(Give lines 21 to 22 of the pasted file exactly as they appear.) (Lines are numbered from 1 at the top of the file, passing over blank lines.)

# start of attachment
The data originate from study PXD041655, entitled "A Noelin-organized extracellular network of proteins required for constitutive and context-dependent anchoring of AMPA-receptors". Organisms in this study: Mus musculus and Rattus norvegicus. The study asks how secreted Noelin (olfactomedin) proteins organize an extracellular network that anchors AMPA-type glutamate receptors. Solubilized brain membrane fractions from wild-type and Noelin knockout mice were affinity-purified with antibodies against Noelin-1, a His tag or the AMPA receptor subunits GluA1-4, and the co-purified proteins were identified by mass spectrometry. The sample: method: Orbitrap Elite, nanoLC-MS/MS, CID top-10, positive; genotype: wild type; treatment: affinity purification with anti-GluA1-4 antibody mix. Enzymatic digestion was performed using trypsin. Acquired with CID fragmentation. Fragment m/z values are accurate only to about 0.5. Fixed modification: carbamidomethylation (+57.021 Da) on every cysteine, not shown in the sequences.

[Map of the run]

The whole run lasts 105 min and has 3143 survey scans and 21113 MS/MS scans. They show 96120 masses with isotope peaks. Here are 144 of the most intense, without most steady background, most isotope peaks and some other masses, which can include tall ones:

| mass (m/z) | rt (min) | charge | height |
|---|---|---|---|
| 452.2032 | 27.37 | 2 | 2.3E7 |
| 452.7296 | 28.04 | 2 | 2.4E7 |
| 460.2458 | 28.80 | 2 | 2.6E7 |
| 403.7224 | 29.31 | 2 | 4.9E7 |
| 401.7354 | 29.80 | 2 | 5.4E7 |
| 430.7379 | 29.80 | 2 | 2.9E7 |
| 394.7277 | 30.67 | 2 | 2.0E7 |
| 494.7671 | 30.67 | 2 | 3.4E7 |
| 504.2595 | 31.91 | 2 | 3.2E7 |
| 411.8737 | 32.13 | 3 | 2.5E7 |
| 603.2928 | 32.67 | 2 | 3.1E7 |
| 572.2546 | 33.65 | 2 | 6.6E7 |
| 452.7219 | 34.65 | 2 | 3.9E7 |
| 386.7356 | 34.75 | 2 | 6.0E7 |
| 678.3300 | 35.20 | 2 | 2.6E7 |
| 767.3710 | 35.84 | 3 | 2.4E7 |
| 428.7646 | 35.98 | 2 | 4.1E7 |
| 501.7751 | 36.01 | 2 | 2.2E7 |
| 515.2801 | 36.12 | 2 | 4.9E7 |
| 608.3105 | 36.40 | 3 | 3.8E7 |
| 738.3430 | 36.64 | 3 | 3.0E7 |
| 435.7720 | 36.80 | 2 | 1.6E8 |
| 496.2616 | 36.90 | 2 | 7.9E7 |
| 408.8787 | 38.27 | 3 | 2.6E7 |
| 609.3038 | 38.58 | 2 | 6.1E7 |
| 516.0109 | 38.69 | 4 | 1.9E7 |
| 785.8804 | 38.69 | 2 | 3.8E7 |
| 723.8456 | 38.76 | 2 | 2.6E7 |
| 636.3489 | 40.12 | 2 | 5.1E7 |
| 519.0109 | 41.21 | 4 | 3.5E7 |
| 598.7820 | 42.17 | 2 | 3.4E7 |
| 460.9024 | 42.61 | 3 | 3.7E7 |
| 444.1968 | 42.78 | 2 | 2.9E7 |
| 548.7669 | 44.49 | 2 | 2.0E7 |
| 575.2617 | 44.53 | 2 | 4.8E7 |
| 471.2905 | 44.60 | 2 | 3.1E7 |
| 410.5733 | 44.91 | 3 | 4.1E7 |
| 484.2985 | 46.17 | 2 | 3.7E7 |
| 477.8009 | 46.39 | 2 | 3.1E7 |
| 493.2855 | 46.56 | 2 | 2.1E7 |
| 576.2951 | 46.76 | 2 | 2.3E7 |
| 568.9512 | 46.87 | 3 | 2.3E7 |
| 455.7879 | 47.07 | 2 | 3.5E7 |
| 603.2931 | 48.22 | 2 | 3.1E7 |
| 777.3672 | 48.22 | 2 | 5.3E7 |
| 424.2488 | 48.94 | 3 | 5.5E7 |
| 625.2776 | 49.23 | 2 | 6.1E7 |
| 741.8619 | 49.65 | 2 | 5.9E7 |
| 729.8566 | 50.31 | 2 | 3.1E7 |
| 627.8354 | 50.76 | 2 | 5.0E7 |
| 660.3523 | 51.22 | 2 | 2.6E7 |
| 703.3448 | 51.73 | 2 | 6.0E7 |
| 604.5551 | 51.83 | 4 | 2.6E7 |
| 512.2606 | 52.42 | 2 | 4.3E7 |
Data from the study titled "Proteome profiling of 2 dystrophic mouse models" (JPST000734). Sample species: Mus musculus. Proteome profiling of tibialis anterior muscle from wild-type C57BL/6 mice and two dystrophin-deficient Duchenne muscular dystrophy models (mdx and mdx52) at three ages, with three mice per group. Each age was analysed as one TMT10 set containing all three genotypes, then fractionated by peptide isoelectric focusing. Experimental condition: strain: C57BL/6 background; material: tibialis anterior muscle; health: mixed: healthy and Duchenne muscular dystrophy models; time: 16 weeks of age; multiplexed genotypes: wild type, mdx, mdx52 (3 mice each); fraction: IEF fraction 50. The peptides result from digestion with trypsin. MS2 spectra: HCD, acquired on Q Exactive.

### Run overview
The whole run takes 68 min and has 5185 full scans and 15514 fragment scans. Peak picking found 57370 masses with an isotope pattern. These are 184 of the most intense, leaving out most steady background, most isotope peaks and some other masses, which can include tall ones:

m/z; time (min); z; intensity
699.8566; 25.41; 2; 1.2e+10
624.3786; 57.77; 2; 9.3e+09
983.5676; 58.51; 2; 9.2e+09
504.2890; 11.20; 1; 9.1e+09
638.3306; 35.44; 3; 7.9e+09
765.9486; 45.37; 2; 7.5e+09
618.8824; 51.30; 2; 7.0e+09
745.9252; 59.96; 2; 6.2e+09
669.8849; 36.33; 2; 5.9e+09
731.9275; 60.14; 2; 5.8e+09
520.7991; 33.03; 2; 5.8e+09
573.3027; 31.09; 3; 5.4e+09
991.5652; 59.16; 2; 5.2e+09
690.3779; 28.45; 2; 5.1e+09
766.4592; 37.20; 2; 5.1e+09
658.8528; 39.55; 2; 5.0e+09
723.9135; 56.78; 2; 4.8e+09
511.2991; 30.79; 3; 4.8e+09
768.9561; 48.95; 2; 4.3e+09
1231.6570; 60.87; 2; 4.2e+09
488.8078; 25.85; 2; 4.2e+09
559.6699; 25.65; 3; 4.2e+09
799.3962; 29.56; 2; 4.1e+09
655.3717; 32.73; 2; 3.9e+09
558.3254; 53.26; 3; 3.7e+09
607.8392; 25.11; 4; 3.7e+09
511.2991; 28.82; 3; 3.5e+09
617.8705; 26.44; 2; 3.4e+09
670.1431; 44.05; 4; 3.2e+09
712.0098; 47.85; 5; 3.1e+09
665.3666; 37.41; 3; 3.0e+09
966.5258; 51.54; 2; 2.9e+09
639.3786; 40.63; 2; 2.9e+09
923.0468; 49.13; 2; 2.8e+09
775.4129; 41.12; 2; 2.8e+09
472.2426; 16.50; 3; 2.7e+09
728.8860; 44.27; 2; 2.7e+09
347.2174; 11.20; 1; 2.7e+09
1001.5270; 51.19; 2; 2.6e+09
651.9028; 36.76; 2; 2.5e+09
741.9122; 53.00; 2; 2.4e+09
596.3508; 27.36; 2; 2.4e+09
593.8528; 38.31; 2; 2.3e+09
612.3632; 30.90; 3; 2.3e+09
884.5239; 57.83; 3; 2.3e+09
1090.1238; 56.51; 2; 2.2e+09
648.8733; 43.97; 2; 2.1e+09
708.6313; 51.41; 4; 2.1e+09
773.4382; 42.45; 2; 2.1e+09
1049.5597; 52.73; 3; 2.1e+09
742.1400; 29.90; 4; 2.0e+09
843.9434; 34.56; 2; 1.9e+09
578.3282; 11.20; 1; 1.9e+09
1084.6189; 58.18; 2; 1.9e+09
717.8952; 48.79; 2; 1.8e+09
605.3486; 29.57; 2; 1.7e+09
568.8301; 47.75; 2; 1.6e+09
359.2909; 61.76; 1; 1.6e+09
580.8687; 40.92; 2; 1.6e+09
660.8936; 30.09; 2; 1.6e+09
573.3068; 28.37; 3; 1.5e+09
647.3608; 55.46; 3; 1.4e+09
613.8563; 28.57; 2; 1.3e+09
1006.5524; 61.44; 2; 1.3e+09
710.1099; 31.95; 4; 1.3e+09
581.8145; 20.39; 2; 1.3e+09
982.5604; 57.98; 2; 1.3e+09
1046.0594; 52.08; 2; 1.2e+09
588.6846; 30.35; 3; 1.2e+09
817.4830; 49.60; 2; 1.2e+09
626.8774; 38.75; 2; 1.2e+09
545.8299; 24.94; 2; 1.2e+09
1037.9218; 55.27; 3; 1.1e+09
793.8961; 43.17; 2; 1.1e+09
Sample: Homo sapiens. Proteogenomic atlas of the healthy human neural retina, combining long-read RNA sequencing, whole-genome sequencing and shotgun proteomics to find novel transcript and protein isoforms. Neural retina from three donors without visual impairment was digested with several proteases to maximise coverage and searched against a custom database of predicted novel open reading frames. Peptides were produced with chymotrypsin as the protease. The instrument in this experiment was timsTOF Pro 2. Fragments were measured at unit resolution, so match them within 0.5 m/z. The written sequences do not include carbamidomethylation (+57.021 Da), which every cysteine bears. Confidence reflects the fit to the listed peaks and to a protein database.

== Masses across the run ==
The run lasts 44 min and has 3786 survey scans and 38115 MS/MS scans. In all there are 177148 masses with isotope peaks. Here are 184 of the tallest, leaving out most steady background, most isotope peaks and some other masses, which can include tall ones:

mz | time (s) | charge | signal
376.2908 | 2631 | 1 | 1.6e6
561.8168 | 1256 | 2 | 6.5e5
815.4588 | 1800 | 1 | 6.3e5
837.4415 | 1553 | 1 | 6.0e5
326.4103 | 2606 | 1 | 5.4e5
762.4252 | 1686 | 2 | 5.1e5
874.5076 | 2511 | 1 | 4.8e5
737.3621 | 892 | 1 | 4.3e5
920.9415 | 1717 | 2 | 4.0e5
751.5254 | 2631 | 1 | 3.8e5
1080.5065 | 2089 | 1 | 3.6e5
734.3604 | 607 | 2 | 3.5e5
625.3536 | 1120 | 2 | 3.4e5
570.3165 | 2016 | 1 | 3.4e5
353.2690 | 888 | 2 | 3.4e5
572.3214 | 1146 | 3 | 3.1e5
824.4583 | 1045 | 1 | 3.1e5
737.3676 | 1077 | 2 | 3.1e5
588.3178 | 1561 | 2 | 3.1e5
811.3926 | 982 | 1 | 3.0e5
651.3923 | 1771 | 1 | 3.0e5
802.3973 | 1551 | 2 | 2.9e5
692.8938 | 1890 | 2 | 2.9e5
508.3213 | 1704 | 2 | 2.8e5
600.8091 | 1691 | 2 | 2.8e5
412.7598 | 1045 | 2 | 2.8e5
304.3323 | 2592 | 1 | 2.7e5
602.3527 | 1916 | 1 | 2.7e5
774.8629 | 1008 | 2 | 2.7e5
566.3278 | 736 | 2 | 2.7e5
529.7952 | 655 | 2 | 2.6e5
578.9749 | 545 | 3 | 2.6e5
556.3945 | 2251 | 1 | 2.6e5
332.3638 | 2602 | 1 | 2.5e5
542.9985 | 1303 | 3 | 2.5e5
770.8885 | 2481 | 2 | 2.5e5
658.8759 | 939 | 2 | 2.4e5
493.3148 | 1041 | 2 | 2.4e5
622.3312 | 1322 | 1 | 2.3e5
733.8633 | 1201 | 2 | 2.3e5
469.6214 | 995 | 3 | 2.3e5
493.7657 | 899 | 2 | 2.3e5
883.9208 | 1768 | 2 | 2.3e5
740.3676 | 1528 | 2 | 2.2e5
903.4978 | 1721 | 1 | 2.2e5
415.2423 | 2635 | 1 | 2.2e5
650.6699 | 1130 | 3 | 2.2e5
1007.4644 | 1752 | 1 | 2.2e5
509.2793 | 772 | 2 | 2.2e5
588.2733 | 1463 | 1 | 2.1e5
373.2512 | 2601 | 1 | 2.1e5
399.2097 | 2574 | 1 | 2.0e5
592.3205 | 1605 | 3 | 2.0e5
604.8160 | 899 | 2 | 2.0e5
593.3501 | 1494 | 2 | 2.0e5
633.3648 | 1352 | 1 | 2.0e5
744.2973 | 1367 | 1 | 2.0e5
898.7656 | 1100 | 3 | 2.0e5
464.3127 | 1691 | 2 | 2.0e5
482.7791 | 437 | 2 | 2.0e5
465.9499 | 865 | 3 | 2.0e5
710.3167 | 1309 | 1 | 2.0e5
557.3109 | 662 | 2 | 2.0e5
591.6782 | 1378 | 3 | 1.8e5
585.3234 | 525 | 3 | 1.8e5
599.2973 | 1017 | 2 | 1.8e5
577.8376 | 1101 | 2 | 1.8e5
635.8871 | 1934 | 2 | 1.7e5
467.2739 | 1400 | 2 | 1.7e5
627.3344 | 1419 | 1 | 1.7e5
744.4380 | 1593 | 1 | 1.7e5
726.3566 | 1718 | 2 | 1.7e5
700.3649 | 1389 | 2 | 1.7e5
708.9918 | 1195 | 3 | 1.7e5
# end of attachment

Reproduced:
| 767.3710 | 35.84 | 3 | 2.4E7 |
| 428.7646 | 35.98 | 2 | 4.1E7 |